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The Painter

Review

The Painter

THE PAINTER is one of those books that defies quick or easy categorization. There are elements of literary fiction as well as the romance and thriller genres that run through it, and not always in a straight line. Author Peter Heller, who garnered critical and commercial acclaim with his debut novel, THE DOG STARS, eschews the doomsday tone of that work in his latest for a story that is very much in the immediate here and now.

The book introduces us to a complex and extremely troubled character named Jim Stegner, who fled the artiste scene in Santa Fe, New Mexico, years ago after experiencing the cascading effect of a number of personal tragedies. After settling in rural Colorado, Stegner’s popularity only increases, as he becomes an artist-in-exile of sorts, with collectors snatching up his paintings as fast as he can paint them and ship them to a Santa Fe gallery, the owner of which functions as a sort of manager and agent for him. Painting, however, is not Stegner’s only avocation; he loves fishing as well and is given to stopping at various times during the day to cast a line. Fishing inspires more painting, with Stegner given more to impulsive flights of fancy than to slow and deliberate brushwork.

"Author Peter Heller, who garnered critical and commercial acclaim with his debut novel, THE DOG STARS, eschews the doomsday tone of that work in his latest for a story that is very much in the immediate here and now."

There is also a dark side to Stegner. He has had some brushes with law enforcement, even to the extent of doing time in prison, though he comes off as an extremely sympathetic character (if occasionally excessive and impulsive), even in his baser interactions. A kind of double-edged mystique has arisen around him as a result.

While beginning yet another fishing sojourn, Stegner comes across a man cruelly beating a pony. He quickly interjects himself into the situation, saving the animal but setting up the beginning of a chain reaction that has him playing a game of cat and mouse with not entirely unsympathetic law enforcement personnel. The more immediate problem for Stegner, though, is a loosely related family group of poachers and outlaws who regard a hand raised against one as an offense against all. His actions put himself and his friends --- as well as a newly acquired lover --- into significant danger.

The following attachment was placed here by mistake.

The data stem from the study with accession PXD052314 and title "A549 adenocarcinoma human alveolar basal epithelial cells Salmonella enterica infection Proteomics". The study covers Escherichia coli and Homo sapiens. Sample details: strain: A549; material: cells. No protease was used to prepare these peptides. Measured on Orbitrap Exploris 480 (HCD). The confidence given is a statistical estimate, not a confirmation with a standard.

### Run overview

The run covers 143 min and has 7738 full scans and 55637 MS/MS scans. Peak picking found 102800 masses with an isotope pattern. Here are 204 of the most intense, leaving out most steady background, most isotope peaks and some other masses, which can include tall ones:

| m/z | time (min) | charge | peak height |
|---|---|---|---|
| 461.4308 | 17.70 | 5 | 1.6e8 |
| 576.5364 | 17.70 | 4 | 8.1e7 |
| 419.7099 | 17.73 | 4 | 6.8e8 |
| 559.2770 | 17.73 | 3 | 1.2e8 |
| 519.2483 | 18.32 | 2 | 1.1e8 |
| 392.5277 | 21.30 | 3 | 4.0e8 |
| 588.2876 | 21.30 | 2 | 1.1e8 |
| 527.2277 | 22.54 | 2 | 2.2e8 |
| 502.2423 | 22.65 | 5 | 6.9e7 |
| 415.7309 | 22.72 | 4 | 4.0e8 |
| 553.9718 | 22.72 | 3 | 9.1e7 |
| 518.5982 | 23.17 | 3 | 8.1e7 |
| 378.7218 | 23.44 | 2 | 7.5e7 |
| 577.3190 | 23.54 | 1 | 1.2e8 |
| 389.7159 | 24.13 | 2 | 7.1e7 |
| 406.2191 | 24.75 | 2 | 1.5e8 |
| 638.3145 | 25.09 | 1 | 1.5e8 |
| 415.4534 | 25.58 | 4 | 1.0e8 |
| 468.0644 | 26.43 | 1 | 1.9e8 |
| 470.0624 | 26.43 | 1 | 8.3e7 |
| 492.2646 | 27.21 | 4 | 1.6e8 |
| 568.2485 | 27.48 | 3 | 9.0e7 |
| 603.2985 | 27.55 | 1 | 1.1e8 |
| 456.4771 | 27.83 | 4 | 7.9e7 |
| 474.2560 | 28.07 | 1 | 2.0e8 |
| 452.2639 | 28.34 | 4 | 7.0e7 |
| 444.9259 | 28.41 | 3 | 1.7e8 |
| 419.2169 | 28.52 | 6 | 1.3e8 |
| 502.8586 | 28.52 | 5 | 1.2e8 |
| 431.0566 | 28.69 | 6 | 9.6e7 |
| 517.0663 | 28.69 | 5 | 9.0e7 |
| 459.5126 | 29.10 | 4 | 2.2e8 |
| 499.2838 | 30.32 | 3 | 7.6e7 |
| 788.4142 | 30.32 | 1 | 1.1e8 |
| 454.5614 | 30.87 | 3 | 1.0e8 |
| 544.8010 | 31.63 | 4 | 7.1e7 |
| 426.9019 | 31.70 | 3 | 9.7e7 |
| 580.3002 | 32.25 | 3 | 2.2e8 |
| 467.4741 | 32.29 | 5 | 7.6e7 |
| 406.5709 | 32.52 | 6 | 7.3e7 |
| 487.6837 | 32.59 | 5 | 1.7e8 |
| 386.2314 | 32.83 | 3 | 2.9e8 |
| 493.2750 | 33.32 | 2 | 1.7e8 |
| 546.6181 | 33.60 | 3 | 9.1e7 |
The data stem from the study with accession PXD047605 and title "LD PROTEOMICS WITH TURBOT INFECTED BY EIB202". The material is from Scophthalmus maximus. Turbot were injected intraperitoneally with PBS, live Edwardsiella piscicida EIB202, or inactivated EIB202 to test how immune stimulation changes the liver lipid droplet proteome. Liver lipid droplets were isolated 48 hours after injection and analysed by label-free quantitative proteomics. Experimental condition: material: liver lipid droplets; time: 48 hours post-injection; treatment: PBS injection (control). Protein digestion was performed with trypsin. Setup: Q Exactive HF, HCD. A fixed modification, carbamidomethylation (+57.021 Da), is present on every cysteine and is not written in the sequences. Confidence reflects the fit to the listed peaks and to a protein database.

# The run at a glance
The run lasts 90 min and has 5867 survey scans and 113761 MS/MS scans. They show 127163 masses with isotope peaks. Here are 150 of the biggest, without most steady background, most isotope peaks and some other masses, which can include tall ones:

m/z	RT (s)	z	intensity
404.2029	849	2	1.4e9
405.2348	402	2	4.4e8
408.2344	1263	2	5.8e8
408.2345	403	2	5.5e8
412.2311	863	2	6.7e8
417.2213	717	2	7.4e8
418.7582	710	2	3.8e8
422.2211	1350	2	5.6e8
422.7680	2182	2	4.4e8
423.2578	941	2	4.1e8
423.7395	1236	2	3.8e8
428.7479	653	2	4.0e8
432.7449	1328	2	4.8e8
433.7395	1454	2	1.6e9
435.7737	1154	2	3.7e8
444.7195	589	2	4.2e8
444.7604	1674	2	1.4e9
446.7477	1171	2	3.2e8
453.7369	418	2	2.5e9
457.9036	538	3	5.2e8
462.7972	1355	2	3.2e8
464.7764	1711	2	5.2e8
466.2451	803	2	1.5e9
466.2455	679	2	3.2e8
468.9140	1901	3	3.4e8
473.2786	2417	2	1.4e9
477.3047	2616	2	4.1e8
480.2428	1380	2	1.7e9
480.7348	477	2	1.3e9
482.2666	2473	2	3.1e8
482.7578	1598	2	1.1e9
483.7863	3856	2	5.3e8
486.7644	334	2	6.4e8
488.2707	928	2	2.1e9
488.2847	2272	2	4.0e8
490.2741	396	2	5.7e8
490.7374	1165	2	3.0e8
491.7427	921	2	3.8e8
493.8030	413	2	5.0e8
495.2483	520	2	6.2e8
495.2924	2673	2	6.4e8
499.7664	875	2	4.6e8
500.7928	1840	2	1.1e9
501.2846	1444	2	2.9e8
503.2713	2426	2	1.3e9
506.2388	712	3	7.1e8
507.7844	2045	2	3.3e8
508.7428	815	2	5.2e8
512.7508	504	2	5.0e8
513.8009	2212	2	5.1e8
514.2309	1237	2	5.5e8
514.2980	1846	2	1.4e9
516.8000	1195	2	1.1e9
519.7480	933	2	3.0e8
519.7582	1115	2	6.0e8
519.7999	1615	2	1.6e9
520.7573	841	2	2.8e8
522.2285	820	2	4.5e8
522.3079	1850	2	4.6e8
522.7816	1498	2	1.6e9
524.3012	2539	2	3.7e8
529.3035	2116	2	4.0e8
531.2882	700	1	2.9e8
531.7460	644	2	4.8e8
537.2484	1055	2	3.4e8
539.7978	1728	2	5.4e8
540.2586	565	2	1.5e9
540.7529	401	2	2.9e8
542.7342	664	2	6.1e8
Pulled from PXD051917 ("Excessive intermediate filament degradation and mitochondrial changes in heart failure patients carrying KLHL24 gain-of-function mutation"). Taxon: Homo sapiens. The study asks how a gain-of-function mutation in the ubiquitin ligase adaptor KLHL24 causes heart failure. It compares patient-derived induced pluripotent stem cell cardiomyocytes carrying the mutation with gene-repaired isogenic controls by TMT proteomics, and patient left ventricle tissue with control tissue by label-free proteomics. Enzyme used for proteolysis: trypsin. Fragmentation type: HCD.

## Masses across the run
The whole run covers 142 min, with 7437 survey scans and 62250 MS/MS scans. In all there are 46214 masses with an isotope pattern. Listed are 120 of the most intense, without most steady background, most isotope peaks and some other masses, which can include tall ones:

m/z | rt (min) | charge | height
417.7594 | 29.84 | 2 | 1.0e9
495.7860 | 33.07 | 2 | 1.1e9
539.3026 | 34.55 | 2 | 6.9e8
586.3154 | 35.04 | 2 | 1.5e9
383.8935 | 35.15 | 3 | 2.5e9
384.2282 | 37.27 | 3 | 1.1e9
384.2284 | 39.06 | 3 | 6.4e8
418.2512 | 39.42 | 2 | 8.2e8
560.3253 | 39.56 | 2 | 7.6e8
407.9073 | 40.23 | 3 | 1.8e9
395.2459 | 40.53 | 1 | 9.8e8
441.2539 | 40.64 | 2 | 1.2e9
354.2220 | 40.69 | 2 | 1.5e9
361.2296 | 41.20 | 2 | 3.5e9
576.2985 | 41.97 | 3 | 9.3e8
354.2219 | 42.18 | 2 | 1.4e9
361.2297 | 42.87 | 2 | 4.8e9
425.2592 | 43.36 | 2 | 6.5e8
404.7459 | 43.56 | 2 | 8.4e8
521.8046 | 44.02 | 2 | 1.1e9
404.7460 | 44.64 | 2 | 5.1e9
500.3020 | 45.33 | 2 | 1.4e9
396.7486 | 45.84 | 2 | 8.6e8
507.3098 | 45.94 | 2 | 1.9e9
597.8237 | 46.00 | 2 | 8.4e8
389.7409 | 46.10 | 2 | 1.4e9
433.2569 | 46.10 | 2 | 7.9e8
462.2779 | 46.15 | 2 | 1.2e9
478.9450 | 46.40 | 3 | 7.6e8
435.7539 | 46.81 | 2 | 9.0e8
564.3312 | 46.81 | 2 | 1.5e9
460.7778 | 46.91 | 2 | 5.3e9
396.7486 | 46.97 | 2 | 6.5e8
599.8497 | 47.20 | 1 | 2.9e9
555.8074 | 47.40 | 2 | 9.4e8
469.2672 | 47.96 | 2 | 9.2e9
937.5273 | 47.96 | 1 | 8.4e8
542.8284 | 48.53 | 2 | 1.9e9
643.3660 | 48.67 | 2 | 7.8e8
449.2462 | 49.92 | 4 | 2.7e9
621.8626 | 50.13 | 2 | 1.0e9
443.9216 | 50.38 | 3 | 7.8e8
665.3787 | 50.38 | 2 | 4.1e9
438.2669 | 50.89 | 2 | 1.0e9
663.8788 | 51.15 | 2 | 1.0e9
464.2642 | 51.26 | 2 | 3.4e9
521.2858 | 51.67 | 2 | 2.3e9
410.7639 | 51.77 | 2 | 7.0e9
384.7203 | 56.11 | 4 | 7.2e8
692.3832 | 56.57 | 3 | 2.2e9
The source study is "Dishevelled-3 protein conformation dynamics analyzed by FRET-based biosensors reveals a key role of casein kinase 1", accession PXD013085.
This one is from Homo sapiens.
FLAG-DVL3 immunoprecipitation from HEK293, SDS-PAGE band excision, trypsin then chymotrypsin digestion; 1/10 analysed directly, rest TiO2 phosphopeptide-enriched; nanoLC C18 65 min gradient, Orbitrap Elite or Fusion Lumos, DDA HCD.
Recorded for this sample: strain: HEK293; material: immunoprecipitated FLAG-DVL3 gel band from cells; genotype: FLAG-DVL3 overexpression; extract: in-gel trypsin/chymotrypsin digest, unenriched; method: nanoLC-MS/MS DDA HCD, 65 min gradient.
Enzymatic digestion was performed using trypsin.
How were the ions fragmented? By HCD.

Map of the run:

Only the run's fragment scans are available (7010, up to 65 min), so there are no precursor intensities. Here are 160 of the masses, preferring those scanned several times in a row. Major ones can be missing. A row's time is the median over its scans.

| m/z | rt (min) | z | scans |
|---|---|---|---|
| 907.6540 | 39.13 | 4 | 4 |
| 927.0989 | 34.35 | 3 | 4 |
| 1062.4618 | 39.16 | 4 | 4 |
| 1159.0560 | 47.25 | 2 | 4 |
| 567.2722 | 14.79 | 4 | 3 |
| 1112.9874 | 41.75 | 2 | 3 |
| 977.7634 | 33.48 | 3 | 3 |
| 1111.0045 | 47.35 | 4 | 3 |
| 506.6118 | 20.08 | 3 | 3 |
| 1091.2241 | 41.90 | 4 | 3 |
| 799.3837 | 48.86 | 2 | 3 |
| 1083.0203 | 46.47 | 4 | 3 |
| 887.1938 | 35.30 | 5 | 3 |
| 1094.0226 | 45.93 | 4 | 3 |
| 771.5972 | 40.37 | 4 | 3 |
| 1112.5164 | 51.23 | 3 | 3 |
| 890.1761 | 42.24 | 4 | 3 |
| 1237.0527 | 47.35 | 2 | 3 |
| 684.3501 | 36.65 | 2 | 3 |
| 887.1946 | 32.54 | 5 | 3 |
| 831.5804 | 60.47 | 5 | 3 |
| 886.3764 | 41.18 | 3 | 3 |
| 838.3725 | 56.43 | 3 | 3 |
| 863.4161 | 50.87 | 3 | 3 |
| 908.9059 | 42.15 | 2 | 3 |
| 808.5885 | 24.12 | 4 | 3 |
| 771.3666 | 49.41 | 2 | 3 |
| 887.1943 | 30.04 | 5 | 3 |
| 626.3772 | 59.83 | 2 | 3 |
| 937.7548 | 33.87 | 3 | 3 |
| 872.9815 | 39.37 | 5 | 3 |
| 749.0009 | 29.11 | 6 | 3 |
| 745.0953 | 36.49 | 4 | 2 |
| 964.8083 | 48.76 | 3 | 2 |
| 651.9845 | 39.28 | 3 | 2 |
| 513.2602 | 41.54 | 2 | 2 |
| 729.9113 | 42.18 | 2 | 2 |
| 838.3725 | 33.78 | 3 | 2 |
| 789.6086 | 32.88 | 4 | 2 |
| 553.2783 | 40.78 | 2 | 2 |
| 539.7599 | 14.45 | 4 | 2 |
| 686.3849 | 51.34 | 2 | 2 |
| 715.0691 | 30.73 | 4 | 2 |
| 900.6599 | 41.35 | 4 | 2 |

Stegner hopes to avoid further trouble to the extent that might be possible by returning to Santa Fe, ostensibly to paint a custom portrait for a (very significant) hire. He only succeeds in bringing danger with him, and...something else. Pursued by a dogged hunter with a thirst for revenge, Stegner turns the tables in ways both expected and unexpected, not only on a cold and vengeful relative who is seemingly omnipresent, but also on a new set of law enforcement officials. His paintings take a whole new turn as well. Stegner becomes increasingly prolific, beginning a dark and haunting series of paintings that takes him places he never would have expected. The question, though, is whether or not he wants to go there, and how far he wants to go. The paintings all but confess what he has done. Meanwhile, there is a dark presence that watches him, brooding and waiting. But for what?

Stegner is a somewhat frustrating character to get a handle on and is all the more real for it. His actions are occasionally a puzzle --- if you pause while reading and wonder, “Why did he do that?” you won’t be alone --- but it’s not difficult to feel sympathy for him. As he notes at one point, he is a good man. But is he good? Or is it the other way around? And, ultimately, does that really make a difference? That is but one question THE PAINTER raises that will haunt you long after the tale is told.

Reviewed by Joe Hartlaub on June 20, 2014

The Painter
by Peter Heller

  • Publication Date: May 6, 2014
  • Genres: Fiction
  • Hardcover: 384 pages
  • Publisher: Knopf
  • ISBN-10: 0385352093
  • ISBN-13: 9780385352093